Metropolitan News-Enterprise


Wednesday, June 26, 2013


Page 1


C.A. Says O.C. Man’s Trial for Poisoning Wife Can Go Forward




The Fourth District Court of Appeal yesterday rejected a former Orange County resident’s bid to block his trial for murdering his wife.

Div. Three rejected Paul M. Curry’s claim that an investigator had been allowed to give incompetent testimony at his preliminary hearing for the murder of Linda Kinkade Curry, who died mysteriously in 1994. Authorities concluded almost a year after she died that the cause was nicotine poisoning, but it was not until 2010—when more sophisticated forensics were available—that they decided there was enough evidence to charge Paul Curry with the murder.

Yesterday’s ruling denied Curry’s petition for writ of mandate/prohibition and lifted a stay that had prevented his trial in Orange Superior Court from going forward.

Justice William Bedsworth, writing for the Court of Appeal, said that while the homicide investigator who testified at the preliminary hearing lacked specialized scientific knowledge, he was qualified under Proposition 115 to present the opinions of scientific experts who he interviewed in the course of his investigation.

According to testimony, the Currys met while working at the San Onofre nuclear power plant and were married in 1992. Linda Curry was hospitalized in 1993 and again in 1994, with symptoms that included severe nausea, vomiting, and diarrhea, and died five months after the second hospitalization.

Witnesses said that before she died, she claimed that she was afraid her husband might kill her for insurance money. Curry collected about $400,000 in life insurance and other benefits after her death, but a witness said his wife had told her he wanted to get another $1 million in coverage, which she did not want to agree to.

Toxicology Tests

A pathologist said Linda Curry died of nicotine and cadmium poisoning, and that the drugs were either injected or ingested. Toxicology tests conducted at UC San Francisco just prior to an arrest warrant being issued showed that Linda Curry had a lethal amount of nicotine in her system.

Investigator Ken Hoffman, who had worked as a peace officer since 1984, was called to testify under Proposition 115. The initiative allows a peace officer who has five years’ experience or specialized training to give hearsay testimony at preliminary hearings.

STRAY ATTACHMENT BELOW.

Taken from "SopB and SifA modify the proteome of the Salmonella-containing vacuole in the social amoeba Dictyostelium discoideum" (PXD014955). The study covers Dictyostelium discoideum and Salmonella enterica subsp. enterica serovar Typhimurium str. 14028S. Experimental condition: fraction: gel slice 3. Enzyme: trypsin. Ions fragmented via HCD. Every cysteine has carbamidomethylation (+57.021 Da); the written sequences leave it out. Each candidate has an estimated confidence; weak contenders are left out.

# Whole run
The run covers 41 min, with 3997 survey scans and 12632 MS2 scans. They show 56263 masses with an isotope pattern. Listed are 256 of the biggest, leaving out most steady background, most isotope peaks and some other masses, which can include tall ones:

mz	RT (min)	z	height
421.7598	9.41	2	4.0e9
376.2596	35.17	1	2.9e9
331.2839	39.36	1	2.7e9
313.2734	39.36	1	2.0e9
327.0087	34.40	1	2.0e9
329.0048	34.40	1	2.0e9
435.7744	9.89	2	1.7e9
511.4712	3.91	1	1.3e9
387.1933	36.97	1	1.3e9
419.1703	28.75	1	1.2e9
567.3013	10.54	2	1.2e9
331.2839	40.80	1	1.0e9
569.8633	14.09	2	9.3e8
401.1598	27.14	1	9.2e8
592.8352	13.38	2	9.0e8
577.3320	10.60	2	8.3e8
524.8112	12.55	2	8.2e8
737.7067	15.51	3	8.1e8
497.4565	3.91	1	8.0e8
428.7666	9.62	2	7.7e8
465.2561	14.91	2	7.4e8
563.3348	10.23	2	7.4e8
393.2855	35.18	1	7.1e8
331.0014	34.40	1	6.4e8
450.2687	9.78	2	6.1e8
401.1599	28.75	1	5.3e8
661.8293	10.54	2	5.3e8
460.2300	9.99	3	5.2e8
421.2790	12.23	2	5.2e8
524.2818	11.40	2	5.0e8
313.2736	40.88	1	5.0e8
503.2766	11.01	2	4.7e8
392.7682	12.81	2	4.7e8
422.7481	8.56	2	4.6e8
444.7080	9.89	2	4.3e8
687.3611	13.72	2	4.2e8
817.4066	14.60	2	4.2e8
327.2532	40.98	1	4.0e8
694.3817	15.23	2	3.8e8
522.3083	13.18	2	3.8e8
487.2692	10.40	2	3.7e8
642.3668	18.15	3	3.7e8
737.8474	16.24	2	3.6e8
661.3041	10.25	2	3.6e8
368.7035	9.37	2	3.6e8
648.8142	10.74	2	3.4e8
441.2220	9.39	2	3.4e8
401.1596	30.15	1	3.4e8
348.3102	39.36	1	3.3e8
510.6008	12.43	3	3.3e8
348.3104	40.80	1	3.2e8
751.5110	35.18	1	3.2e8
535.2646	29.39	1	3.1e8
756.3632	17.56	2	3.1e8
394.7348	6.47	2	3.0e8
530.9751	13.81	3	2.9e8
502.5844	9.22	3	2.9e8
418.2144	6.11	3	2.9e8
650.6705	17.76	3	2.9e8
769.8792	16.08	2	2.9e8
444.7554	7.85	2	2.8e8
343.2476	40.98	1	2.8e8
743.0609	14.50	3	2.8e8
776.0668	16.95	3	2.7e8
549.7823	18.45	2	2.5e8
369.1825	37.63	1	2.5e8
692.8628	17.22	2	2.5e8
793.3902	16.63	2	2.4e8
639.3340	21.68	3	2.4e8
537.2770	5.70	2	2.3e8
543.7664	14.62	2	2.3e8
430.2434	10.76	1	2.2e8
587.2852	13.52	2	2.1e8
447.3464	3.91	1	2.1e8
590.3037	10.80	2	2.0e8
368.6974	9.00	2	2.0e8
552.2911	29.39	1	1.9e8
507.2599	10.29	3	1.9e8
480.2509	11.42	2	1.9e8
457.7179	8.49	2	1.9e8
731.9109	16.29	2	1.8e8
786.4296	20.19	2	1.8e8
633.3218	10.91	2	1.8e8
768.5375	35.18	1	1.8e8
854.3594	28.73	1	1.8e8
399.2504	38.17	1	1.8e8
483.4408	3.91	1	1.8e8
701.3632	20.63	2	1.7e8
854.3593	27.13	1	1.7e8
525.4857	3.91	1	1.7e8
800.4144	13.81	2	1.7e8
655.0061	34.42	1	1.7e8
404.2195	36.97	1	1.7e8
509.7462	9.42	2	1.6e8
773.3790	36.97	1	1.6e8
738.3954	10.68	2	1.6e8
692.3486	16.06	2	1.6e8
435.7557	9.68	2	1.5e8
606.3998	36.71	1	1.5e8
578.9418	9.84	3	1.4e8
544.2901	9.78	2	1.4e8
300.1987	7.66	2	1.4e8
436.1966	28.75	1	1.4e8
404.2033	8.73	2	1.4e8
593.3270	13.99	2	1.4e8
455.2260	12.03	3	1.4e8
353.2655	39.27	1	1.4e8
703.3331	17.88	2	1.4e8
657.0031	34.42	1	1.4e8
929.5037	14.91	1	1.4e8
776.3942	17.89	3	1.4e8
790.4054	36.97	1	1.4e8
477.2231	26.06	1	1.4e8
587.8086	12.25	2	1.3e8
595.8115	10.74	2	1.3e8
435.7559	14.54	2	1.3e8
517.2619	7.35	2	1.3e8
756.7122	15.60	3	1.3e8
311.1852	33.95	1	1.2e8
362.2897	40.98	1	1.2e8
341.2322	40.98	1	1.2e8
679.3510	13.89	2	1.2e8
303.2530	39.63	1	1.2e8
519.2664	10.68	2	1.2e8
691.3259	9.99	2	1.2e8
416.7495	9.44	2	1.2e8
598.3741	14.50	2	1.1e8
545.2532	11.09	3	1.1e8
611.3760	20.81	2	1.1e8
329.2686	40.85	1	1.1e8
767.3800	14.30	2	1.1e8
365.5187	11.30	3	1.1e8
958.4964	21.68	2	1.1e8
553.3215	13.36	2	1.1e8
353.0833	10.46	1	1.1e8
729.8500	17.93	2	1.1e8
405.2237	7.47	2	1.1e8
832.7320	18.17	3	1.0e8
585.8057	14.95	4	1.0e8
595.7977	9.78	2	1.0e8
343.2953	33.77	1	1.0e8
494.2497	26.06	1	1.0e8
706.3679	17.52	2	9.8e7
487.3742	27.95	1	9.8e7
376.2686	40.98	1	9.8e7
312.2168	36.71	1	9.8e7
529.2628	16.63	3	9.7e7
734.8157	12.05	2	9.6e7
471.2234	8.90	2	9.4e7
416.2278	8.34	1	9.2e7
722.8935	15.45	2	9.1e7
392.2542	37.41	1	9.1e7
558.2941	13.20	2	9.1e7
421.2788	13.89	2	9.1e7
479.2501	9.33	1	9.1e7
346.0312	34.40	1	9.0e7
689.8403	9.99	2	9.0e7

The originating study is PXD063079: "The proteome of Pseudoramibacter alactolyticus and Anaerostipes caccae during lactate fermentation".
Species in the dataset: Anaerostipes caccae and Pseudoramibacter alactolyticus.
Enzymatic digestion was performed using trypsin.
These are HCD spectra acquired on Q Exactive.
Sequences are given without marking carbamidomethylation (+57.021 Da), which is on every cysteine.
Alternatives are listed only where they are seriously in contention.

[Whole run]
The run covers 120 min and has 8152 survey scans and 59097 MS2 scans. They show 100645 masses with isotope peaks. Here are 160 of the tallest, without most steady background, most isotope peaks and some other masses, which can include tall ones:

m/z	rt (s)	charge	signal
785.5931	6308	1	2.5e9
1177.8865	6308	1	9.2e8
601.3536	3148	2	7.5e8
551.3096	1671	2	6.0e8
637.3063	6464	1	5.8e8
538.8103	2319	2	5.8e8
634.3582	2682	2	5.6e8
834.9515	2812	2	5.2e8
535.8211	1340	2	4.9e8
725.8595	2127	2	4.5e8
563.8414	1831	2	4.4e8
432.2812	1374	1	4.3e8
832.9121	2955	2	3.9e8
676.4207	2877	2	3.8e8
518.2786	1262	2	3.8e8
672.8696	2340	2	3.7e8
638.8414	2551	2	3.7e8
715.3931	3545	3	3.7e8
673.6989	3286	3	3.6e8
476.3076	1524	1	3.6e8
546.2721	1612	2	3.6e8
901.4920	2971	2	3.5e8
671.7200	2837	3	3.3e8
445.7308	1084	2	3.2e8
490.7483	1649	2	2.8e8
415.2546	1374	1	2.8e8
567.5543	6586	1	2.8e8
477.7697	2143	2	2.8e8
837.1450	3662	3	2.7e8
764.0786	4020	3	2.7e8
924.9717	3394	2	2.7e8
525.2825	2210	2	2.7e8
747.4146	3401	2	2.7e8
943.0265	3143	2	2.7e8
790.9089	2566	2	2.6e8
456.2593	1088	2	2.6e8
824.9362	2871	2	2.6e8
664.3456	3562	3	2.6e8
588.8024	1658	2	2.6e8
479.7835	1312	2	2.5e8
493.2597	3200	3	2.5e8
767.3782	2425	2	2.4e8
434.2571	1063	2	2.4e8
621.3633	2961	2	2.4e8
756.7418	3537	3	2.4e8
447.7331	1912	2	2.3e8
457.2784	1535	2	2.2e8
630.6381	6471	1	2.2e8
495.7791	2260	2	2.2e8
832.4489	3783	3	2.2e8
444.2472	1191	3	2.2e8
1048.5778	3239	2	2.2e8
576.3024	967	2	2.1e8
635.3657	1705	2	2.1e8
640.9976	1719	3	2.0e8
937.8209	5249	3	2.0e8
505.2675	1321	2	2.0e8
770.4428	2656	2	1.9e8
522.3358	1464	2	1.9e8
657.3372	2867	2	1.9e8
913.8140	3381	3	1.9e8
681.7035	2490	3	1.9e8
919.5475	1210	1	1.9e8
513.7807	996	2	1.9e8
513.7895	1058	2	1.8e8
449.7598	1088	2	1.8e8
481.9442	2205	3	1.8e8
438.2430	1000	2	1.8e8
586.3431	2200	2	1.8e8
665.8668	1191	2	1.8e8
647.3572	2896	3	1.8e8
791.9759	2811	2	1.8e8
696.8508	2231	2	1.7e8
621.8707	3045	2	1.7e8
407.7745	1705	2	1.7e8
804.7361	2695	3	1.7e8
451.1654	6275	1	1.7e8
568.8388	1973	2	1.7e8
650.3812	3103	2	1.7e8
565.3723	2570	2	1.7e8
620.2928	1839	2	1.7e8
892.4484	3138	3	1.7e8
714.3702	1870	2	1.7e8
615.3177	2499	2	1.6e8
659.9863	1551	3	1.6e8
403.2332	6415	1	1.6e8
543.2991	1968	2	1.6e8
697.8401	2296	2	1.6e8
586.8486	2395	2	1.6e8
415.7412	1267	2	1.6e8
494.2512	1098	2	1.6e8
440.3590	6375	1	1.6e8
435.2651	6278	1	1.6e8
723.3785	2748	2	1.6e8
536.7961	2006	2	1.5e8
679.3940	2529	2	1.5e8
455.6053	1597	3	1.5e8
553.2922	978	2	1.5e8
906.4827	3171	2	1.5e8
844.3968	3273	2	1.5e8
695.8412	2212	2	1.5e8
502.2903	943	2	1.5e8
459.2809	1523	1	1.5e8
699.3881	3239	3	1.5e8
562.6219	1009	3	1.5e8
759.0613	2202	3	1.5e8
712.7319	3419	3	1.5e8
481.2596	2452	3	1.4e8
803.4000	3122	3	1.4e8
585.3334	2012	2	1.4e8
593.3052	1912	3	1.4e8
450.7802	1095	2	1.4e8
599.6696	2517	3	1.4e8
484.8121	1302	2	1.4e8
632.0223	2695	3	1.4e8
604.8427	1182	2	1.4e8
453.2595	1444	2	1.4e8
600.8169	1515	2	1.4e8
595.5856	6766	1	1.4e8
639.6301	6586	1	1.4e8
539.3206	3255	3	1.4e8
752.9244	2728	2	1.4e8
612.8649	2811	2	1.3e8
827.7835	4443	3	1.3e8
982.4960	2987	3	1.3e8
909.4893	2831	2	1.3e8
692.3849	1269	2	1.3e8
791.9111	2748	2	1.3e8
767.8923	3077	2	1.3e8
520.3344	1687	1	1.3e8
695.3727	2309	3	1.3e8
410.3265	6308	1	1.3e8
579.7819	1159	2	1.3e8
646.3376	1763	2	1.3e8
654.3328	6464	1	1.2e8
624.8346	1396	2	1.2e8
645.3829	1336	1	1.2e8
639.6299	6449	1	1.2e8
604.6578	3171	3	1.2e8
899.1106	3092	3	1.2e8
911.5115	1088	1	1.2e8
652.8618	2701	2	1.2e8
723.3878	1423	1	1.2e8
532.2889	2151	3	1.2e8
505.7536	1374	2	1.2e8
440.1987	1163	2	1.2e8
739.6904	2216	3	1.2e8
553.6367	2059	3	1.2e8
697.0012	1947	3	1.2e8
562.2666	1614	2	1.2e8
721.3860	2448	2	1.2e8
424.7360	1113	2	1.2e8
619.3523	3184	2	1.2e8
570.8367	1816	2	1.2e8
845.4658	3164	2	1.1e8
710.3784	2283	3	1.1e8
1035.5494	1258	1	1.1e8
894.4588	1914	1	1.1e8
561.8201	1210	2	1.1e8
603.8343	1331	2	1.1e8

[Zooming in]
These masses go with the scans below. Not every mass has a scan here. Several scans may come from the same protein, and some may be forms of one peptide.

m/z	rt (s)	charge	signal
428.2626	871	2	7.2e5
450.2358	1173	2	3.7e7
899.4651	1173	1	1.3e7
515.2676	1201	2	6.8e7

On cross-examination, Hoffman acknowledged that he was not involved at the early stages of the investigation, lacked scientific expertise, and could not verify the accuracy of the testing methods used by the experts he interviewed. The magistrate overruled defense objections, allowed the investigator to complete his testimony, and ordered Curry bound over for trial on charges of first degree murder—with special circumstances of murder by poisoning and for financial gain—and insurance fraud.

The insurance fraud charge stems from an admission to police by Curry that he gave his wife’s watch to her sister and then put in an insurance claim for it.

Orange Superior Court Judge Richard Tuohey denied the defendant’s Penal Code Sec. 995 motion challenging the preliminary hearing result, and the Court of Appeal affirmed that decision yesterday.

Case Distinguished

Bedsworth distinguished a 1991 Supreme Court case that found an investigator incompetent to give hearsay testimony under Proposition 115 because he lacked sufficient knowledge to “meaningfully assist the magistrate in assessing the reliability” of the hearsay to which he was testifying.

That defect was not present here, the justice said.

Bedsworth wrote:

“Investigator Hoffman was no mere parrot.  At the preliminary hearing, he testified he has been personally involved with the investigation into Linda’s death.  Although he was not present at Linda’s autopsy, he was familiar with Dr. Halka [of the medical examiner’s office] and had worked with him in the past.  Rather than just reading the reports, Hoffman studied them, read the doctors’ resumes, and then conducted telephone interviews of both witnesses. When he interviewed Dr. Halka and Dr. Benowitz [of UCSF] he had their resumes and their reports in front of him.  This allowed him to use that information as the basis for his questioning.  In fact, Hoffman testified that when he spoke to Dr. Halka, he went over every section of his autopsy report with him.  Consequently, Hoffman was able to garner a significant amount of information from Dr. Halka and Dr. Benowitz….Hoffman was able to explain in considerable detail both the qualifications of Dr. Halka and Dr. Benowitz and the basis for their opinions as to the cause of Linda’s death.”

The case is Curry v. Superior Court, G047000.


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